You’ve picked the pieces to showcase in-person and in your online portfolio. Links to your portfolio now live on all of your identity pieces and you’re all set to get your new awesome job. So, how come employers aren’t champin’ at the bit to contact you after seeing your mad design skills?

It could be that you’ve made one or more of the following mistakes on your portfolio site.

Typography is one of the main pillars of graphic design. As someone in the market for a design job you’re expected to have a good grasp of typography best practices. Without these, even the least qualified art director will overlook you and your site.

THE FIX: Once you’ve created your site and included all columns of type, step away from it for a few hours. When you come back, review a wordy column of type and see if it needs any tweaks in the leading or tracking; do the headlines command attention or do they blend with your paragraphs? Finally be sure to keep line-length to below 80 characters—to enhance readability.

You’ve got a flash animation, and lots of jquery motion graphics, maybe a revo slider with individual text links, and accordion panes. Stop! That’s way too much going on. 

THE FIX:  remember that this portfolio site is meant to showcase your design talent. Less is more. Dozens of moving pieces detract from your message.

If you only have student work, then by all means show it proudly. However, it’s important to come off as a designer who has worked with clients and has experience working with clients.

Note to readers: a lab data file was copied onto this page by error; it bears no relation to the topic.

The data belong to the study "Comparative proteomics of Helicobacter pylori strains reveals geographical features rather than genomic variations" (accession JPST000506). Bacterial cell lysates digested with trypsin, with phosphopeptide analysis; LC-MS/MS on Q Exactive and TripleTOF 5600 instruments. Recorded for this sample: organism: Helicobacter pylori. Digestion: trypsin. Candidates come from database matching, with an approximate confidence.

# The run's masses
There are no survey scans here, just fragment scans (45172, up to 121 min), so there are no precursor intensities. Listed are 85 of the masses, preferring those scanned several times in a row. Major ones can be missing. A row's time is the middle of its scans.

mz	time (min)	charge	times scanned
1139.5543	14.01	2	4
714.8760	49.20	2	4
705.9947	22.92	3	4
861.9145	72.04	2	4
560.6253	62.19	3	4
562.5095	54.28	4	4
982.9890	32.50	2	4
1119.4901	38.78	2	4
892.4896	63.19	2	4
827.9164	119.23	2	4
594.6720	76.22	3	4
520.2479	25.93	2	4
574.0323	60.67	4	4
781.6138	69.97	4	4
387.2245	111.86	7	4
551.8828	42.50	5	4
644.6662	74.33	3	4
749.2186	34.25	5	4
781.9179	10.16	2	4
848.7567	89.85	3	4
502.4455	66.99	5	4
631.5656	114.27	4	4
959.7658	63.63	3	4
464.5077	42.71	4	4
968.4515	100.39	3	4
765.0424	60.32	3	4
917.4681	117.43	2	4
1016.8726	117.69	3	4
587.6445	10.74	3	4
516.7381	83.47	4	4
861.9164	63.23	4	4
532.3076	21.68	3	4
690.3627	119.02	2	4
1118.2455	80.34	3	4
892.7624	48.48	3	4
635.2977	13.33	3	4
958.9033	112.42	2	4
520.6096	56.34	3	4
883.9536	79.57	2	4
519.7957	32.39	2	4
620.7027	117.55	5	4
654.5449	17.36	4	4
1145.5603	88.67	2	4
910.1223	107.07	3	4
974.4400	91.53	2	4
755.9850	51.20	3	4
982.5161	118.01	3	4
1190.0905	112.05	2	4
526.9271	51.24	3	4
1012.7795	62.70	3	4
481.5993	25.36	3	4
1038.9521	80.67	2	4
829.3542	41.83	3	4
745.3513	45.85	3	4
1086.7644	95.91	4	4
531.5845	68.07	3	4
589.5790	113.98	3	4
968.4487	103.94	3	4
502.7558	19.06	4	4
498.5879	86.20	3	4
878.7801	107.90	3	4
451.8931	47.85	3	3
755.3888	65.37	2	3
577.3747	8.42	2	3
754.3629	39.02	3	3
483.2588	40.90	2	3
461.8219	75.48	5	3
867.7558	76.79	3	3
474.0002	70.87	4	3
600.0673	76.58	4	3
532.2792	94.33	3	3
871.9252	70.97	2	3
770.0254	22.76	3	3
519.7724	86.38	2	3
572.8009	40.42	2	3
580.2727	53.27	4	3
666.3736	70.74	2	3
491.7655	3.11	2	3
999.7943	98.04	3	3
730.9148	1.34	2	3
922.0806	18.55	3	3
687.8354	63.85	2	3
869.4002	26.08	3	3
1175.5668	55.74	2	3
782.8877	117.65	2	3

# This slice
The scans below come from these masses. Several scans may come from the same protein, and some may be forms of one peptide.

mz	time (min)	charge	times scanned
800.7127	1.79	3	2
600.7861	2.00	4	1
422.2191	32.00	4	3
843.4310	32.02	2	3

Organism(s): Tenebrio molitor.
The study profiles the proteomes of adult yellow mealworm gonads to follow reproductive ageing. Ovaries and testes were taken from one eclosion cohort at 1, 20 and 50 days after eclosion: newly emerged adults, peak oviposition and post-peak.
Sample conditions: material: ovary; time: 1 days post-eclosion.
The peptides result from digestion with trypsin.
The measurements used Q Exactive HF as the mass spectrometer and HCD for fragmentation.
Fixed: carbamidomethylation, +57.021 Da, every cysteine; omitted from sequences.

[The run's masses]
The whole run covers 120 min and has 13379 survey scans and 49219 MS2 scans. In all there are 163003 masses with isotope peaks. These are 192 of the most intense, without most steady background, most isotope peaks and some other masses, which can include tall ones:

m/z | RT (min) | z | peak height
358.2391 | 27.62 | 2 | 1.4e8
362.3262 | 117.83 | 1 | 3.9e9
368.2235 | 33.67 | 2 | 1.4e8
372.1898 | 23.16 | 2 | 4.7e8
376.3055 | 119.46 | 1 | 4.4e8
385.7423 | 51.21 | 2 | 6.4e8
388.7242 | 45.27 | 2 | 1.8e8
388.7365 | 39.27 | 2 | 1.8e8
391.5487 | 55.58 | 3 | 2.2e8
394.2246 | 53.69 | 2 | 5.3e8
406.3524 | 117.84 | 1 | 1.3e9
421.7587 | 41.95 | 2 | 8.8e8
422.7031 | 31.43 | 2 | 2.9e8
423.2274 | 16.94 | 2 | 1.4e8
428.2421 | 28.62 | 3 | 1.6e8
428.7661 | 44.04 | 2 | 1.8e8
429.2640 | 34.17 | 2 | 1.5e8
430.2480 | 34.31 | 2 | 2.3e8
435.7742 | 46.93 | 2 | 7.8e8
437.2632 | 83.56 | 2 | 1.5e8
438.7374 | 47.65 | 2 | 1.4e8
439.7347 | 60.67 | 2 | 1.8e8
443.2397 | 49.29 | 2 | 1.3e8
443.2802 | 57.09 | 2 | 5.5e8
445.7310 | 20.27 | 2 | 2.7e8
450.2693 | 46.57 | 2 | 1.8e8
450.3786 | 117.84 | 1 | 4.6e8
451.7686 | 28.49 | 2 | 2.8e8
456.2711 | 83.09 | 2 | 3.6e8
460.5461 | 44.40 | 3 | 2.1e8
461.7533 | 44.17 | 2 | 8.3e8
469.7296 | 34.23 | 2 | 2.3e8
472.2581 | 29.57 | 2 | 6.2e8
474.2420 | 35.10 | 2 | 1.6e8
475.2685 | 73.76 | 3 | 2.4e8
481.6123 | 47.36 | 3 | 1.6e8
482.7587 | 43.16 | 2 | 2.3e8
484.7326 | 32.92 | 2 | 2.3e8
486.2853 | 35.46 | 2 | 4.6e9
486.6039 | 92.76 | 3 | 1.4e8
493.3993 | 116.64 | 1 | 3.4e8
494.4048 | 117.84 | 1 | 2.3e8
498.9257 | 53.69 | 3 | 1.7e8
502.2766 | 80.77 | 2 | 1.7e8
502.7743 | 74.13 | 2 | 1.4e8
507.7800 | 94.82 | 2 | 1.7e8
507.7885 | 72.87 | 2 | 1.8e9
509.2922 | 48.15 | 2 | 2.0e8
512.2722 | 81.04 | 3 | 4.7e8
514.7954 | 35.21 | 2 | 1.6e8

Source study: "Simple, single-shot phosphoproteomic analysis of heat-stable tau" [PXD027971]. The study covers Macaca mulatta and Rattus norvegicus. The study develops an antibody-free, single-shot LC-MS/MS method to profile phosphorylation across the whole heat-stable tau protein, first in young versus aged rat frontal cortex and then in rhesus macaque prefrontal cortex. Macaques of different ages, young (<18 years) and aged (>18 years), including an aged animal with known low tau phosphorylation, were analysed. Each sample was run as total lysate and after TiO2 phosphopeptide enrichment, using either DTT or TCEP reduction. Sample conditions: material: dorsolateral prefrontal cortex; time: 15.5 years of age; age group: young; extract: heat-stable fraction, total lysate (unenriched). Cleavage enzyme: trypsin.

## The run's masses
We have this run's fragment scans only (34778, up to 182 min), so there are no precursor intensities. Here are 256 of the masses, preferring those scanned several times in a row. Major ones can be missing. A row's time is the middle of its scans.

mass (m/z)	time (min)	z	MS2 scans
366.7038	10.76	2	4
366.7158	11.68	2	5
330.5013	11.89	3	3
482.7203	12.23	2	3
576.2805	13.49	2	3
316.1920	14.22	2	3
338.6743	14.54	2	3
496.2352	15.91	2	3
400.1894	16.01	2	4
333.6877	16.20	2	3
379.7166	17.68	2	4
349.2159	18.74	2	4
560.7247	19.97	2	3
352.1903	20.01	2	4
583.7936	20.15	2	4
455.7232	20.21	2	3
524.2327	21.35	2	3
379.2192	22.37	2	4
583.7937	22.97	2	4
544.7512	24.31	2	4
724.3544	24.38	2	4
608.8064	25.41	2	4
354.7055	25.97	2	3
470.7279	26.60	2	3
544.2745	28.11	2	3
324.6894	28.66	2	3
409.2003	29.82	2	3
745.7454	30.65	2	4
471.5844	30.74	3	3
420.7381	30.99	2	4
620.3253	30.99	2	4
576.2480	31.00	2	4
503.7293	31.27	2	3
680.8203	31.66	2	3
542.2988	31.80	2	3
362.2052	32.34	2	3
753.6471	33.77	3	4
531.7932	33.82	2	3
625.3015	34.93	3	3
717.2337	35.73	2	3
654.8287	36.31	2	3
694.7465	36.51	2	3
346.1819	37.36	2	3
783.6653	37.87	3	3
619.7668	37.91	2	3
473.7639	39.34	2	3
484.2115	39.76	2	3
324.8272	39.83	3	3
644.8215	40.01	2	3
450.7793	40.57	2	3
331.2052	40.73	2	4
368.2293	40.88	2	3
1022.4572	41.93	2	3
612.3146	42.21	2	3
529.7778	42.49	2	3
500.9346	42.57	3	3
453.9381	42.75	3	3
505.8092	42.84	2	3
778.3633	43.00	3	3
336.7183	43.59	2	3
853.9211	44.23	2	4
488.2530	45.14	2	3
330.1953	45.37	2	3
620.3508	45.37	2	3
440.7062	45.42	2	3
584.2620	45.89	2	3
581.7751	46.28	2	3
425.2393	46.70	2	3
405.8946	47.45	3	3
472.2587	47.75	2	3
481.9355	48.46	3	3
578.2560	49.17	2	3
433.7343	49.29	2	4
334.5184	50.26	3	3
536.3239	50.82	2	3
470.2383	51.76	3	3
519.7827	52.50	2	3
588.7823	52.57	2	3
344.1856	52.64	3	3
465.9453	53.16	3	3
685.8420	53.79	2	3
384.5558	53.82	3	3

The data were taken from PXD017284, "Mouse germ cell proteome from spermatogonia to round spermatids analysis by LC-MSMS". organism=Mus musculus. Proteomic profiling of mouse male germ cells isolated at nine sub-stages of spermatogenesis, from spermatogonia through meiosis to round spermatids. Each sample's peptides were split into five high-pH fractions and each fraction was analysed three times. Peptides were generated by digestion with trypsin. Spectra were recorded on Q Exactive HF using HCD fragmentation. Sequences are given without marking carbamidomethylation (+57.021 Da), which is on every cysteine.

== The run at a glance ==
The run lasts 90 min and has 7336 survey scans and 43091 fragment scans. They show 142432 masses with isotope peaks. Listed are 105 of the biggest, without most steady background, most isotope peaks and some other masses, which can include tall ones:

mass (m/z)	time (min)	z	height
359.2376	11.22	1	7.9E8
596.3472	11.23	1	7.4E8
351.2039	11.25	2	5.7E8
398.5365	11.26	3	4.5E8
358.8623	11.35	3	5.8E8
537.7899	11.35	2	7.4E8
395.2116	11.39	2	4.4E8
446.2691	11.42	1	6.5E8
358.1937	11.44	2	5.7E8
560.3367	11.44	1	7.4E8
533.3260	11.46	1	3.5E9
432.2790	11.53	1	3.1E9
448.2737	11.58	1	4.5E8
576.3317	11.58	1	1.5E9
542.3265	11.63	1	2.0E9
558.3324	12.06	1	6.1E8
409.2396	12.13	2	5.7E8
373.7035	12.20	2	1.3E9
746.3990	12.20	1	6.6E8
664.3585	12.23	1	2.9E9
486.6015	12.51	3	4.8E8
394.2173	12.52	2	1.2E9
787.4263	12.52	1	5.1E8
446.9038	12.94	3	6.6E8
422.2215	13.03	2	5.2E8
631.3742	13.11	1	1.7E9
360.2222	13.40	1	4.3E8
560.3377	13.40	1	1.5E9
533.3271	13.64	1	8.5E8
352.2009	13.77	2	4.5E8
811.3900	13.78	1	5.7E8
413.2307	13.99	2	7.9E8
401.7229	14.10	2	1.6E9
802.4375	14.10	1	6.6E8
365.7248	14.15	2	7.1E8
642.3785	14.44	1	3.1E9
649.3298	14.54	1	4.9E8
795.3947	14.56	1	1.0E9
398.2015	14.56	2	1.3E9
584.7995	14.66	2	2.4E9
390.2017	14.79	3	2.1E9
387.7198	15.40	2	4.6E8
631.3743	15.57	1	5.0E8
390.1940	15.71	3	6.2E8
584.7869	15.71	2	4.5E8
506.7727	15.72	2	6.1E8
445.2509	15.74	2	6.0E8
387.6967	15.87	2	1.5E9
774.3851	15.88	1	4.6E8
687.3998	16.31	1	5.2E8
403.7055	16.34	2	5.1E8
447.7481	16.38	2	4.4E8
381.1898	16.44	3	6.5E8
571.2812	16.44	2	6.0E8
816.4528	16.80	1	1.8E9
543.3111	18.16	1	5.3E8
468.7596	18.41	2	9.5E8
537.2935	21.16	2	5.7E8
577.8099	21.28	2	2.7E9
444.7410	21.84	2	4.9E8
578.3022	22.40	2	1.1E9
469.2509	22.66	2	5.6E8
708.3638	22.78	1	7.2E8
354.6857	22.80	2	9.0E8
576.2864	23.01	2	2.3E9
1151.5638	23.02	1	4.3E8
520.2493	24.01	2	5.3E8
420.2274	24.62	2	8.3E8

THE FIX:  find yourself a few freelance clients and get those projects onto your site, pronto. If that’s not an option, consider referring to your student work as “conceptual” projects. This simply means that these pieces weren’t produced for a specific client. Although this is the same as saying student work, the connotations are more positive.

Use as 3-D Mockup to show a 'conceptual' design in a real-world setting...with no need to stress about properly photographing the finished product.

While we’re on the topic of student work, let’s talk about flat designs that float in space. Offering a flat representation of your work, is not showing it in the best possible light. Don't rely on the imagination of your audience to connect the dots. Instead, show those conceptual projects as complete finished products.

Use 3D PSD mockups to show your work in a real-world setting. Below is an example of an identity project that many students have completed for Prof. Boam in Grad school;

THE FIX:  Okay a drop shadow is a quick way to add depth, but an even better way is to create photo-realistic mock ups. Check out these mock ups for inspiration.

 I’m definitely guilty of this one. The most embarrassing incident I’ve seen when it comes to typos happened when reviewing portfolio for a graphic design position last year. The applicant cited her “attention to derail” right on the home page. I didn’t even click on on the portfolio link after reading that.

THE FIX:  Once your site is done, get someone else to look it over. If you’re working with DreamWeaver or with an online CMS (wordpress, blogger), use the Spell Check tool.